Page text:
At first glance, Corey Hart is pretty much the prototypical Tampa Bay Rays free agent signing.
Having missed the entire 2013 season due to knee issues, something that is still not 100 percent according to Jim Bowden of ESPN.com, the 31-year-old slugger seems primed for the type make-good contract that Tampa Bay has often utilized to fill out areas of needs on their roster.
That hole has most prominent at first base in recent years, and with Sean Rodriguez currently listed as the team’s first baseman on the depth chart, it goes without says that they’re going to need someone to take over sooner rather than later.
In a deal with the Rays, Hart would get his chance to rebuild his name value with a good 2014 and do it with a AL East contender to boot, before presumably leaving town on a long-term contract that’s too rich for the Rays’ blood. The situation is there, and the job is there in Tampa Bay; the only thing that’s left is for the two to get together and hammer out some numbers, yes?
Well, it might end up being a little more complicated than that.
For one, there are legitimate concerns over Hart’s long-term health. A make-good deal only works if the player is able to take the field to make it happen, and while he’s expected to be 100 percent cleared in the coming days, Tampa Bay doesn’t have a whole lot of information to go on as far as how his knee will affect his game, particularly his power.
The team has gone after bounce-back candidates in the past, but most of them have been veterans with demonstrated upside coming off poor seasons like James Loney, Yunel Escobar and Kelly Johnson. They’ve been taken the injury risk before, most recently with reliever Jesse Crain, but that’s not exactly a vote of confidence for the case of signing Hart.
Admittedly, the risk might not even be the biggest issue if there weren’t other teams in pursuit of the player. Hart himself has suggested that at least three other teams have expressed interest, meaning that his upside might actually mean he doesn’t have to wait to sign a multi-year contract.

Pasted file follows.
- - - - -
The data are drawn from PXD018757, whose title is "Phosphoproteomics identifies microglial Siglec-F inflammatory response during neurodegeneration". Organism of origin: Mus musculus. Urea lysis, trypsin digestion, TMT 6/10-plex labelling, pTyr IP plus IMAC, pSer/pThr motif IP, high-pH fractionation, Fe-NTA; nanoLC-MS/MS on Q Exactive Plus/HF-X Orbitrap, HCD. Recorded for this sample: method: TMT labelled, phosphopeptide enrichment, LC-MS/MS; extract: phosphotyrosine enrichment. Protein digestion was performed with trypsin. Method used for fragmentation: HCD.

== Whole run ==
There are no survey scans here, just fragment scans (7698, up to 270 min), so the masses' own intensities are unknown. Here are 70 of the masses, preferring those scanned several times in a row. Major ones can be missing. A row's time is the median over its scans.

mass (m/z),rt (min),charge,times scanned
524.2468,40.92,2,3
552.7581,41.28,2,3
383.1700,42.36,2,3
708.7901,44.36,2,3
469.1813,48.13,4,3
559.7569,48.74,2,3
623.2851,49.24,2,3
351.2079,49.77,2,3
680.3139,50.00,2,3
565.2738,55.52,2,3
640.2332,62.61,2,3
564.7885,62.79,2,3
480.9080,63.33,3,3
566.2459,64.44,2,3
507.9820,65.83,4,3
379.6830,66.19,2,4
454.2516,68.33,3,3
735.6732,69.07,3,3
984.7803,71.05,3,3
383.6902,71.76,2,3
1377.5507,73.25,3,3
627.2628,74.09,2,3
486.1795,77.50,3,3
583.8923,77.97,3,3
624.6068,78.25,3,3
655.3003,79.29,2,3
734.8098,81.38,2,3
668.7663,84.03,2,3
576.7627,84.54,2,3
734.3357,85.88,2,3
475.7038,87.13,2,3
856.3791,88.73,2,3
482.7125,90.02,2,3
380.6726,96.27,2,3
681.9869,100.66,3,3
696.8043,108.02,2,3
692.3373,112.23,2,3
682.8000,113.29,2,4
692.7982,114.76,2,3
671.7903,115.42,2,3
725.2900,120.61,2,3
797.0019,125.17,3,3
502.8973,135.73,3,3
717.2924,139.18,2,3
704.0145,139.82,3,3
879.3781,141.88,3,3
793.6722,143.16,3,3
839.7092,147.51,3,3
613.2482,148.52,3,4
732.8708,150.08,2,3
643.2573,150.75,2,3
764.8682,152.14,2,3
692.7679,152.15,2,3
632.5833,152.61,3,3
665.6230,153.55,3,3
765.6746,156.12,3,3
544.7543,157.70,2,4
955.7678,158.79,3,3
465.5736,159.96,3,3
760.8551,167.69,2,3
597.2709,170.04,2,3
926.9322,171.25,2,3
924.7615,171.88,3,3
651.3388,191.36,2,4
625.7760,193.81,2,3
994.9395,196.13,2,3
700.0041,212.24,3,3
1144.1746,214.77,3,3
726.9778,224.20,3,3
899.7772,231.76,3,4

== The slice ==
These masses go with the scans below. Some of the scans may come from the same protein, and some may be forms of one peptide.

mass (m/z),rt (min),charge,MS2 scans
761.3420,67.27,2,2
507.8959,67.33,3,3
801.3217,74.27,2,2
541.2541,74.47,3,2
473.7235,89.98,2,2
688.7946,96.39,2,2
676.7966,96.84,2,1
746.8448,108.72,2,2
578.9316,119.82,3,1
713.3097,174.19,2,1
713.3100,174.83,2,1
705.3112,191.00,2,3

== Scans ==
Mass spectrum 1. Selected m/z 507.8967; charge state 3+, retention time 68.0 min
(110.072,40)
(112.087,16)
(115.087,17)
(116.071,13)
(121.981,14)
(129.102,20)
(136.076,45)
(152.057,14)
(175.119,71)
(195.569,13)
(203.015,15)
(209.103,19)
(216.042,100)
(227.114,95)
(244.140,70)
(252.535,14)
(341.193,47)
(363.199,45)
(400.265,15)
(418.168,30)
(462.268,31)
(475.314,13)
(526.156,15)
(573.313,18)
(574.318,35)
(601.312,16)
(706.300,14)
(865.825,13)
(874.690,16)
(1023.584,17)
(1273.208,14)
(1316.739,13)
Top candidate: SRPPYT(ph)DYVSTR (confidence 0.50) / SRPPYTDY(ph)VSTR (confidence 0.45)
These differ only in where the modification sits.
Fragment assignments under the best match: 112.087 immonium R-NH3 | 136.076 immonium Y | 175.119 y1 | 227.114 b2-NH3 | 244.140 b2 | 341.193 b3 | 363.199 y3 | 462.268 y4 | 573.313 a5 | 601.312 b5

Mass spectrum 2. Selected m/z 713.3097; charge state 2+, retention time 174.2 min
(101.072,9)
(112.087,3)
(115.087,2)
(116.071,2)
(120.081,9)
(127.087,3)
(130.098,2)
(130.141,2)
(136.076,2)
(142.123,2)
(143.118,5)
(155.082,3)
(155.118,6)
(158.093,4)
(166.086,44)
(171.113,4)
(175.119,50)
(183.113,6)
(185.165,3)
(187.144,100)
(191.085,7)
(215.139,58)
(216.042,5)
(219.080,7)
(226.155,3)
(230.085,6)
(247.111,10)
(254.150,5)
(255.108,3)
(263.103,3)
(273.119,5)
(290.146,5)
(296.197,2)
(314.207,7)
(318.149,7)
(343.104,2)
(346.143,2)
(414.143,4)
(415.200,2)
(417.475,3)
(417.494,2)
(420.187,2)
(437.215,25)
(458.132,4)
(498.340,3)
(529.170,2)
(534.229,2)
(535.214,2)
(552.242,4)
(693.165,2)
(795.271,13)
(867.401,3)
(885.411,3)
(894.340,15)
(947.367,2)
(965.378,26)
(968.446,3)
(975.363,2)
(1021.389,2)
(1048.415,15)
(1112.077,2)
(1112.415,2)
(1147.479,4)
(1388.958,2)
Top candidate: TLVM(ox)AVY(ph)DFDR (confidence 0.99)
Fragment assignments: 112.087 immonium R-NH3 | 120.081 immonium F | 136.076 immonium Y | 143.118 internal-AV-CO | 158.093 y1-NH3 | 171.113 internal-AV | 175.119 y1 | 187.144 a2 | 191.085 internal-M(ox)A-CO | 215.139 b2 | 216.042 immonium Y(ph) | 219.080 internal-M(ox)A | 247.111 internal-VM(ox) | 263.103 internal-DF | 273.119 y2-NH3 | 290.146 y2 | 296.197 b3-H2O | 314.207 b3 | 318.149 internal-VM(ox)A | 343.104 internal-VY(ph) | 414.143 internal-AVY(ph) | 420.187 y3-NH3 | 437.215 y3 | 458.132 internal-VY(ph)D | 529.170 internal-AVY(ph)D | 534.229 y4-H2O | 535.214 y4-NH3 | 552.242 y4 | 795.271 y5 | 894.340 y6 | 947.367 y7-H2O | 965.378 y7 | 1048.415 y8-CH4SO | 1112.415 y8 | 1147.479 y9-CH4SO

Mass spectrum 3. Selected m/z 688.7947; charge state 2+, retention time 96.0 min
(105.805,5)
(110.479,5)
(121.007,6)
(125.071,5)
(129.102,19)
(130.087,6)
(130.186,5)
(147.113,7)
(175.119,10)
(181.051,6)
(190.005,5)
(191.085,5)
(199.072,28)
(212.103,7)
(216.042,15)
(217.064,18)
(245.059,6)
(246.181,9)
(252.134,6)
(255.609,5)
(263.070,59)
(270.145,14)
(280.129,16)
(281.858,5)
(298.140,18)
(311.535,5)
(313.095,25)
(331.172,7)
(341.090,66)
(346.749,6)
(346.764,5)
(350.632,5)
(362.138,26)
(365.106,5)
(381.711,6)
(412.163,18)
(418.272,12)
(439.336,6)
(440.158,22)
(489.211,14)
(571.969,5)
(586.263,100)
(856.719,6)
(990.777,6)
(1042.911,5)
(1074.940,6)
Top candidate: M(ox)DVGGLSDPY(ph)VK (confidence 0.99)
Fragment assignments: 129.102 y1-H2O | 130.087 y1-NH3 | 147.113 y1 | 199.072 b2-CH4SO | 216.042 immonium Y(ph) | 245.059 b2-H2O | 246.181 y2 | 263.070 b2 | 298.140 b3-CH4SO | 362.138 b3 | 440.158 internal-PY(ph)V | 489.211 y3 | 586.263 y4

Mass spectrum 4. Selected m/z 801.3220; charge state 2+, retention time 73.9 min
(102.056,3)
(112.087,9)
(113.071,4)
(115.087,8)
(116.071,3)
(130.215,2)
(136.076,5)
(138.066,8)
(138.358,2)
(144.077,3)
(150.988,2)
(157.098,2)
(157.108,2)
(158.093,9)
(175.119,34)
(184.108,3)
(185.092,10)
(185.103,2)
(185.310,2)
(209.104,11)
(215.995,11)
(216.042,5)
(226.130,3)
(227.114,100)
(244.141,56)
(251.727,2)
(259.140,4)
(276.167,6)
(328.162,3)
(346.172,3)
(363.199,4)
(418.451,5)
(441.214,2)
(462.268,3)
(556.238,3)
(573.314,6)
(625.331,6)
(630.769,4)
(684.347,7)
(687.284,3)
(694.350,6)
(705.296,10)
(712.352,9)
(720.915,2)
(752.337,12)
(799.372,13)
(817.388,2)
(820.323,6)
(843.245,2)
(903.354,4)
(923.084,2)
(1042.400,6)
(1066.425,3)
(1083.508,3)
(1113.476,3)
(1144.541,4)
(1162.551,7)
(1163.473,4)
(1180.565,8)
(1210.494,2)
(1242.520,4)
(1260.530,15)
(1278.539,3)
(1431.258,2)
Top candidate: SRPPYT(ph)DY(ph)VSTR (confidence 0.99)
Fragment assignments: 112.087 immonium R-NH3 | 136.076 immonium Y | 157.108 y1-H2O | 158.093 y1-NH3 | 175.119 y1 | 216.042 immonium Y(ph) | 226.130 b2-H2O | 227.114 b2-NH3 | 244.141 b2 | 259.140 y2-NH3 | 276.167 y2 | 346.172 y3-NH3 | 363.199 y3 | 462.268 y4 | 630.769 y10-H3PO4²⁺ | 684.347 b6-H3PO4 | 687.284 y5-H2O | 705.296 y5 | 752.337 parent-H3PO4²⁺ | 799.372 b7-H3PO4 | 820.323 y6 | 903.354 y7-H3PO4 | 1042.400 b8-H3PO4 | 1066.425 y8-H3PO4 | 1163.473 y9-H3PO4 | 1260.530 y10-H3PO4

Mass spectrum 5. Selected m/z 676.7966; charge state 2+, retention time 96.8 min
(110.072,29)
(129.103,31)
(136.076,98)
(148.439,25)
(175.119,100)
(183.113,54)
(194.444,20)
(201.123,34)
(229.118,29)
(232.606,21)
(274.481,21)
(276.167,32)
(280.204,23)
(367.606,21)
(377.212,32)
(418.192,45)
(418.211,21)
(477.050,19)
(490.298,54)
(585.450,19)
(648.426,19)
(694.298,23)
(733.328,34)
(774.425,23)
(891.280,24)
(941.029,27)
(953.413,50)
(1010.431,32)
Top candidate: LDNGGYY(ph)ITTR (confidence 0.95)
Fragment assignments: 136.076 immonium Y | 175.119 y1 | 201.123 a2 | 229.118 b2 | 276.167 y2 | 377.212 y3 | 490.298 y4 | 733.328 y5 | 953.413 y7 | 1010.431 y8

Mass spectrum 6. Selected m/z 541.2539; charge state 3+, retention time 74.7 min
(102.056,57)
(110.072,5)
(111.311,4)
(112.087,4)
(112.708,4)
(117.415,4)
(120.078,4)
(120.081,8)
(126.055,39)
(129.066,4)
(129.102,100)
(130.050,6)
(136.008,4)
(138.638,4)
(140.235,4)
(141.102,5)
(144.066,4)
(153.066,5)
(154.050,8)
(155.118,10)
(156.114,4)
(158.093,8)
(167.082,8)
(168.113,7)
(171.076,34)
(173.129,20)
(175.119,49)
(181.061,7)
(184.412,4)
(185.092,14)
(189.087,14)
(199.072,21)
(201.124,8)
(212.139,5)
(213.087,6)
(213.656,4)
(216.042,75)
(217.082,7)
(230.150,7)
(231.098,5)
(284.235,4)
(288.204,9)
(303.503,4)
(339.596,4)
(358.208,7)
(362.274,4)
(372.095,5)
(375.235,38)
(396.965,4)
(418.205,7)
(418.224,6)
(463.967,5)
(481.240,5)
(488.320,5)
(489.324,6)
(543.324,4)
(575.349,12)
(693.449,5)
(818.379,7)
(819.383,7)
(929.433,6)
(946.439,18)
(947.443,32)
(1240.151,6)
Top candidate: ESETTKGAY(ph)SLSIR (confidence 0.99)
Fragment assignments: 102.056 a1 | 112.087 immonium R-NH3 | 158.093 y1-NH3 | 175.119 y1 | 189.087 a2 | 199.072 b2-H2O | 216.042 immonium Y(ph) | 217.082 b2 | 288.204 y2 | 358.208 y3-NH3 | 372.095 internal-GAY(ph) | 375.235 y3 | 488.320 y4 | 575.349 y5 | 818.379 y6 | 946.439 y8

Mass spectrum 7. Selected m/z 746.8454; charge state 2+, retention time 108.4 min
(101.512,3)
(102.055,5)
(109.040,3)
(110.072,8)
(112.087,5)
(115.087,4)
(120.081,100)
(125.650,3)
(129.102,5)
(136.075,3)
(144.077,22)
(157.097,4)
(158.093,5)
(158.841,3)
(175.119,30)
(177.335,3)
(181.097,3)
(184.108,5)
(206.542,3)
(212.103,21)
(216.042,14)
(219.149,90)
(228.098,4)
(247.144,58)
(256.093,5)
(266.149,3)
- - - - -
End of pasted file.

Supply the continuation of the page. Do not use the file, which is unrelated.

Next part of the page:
Should a first-base needy team like the Colorado Rockies decide, for example, that two years plus an option is something they can handle, it would essentially price the Rays out of sweepstakes.
Coupled with the fact the Hart has hinted at his preference to take a hometown discount with the Milwaukee Brewers even on a one-year deal, and it’s evident that the Rays will have their work cut out for them unless they’re ready to offer up a mix of dollars and terms that’s probably beyond their usual comfort zone.
It’s a little unfortunate really, because there aren’t a whole lot of better places for players like Hart to rebuild his value than Tampa Bay. Should he ends up signing there, the Rays will immediately fill a power void at first that not even re-signing Loney can offer. Sure, there are other possibilities in FA and in the trade route when it comes to first basemen, but they don’t offer quite the same cost vs. upside benefits.
As the team is finding out though, power comes at a premium these days regardless of position — even if it hasn’t been seen since 2012.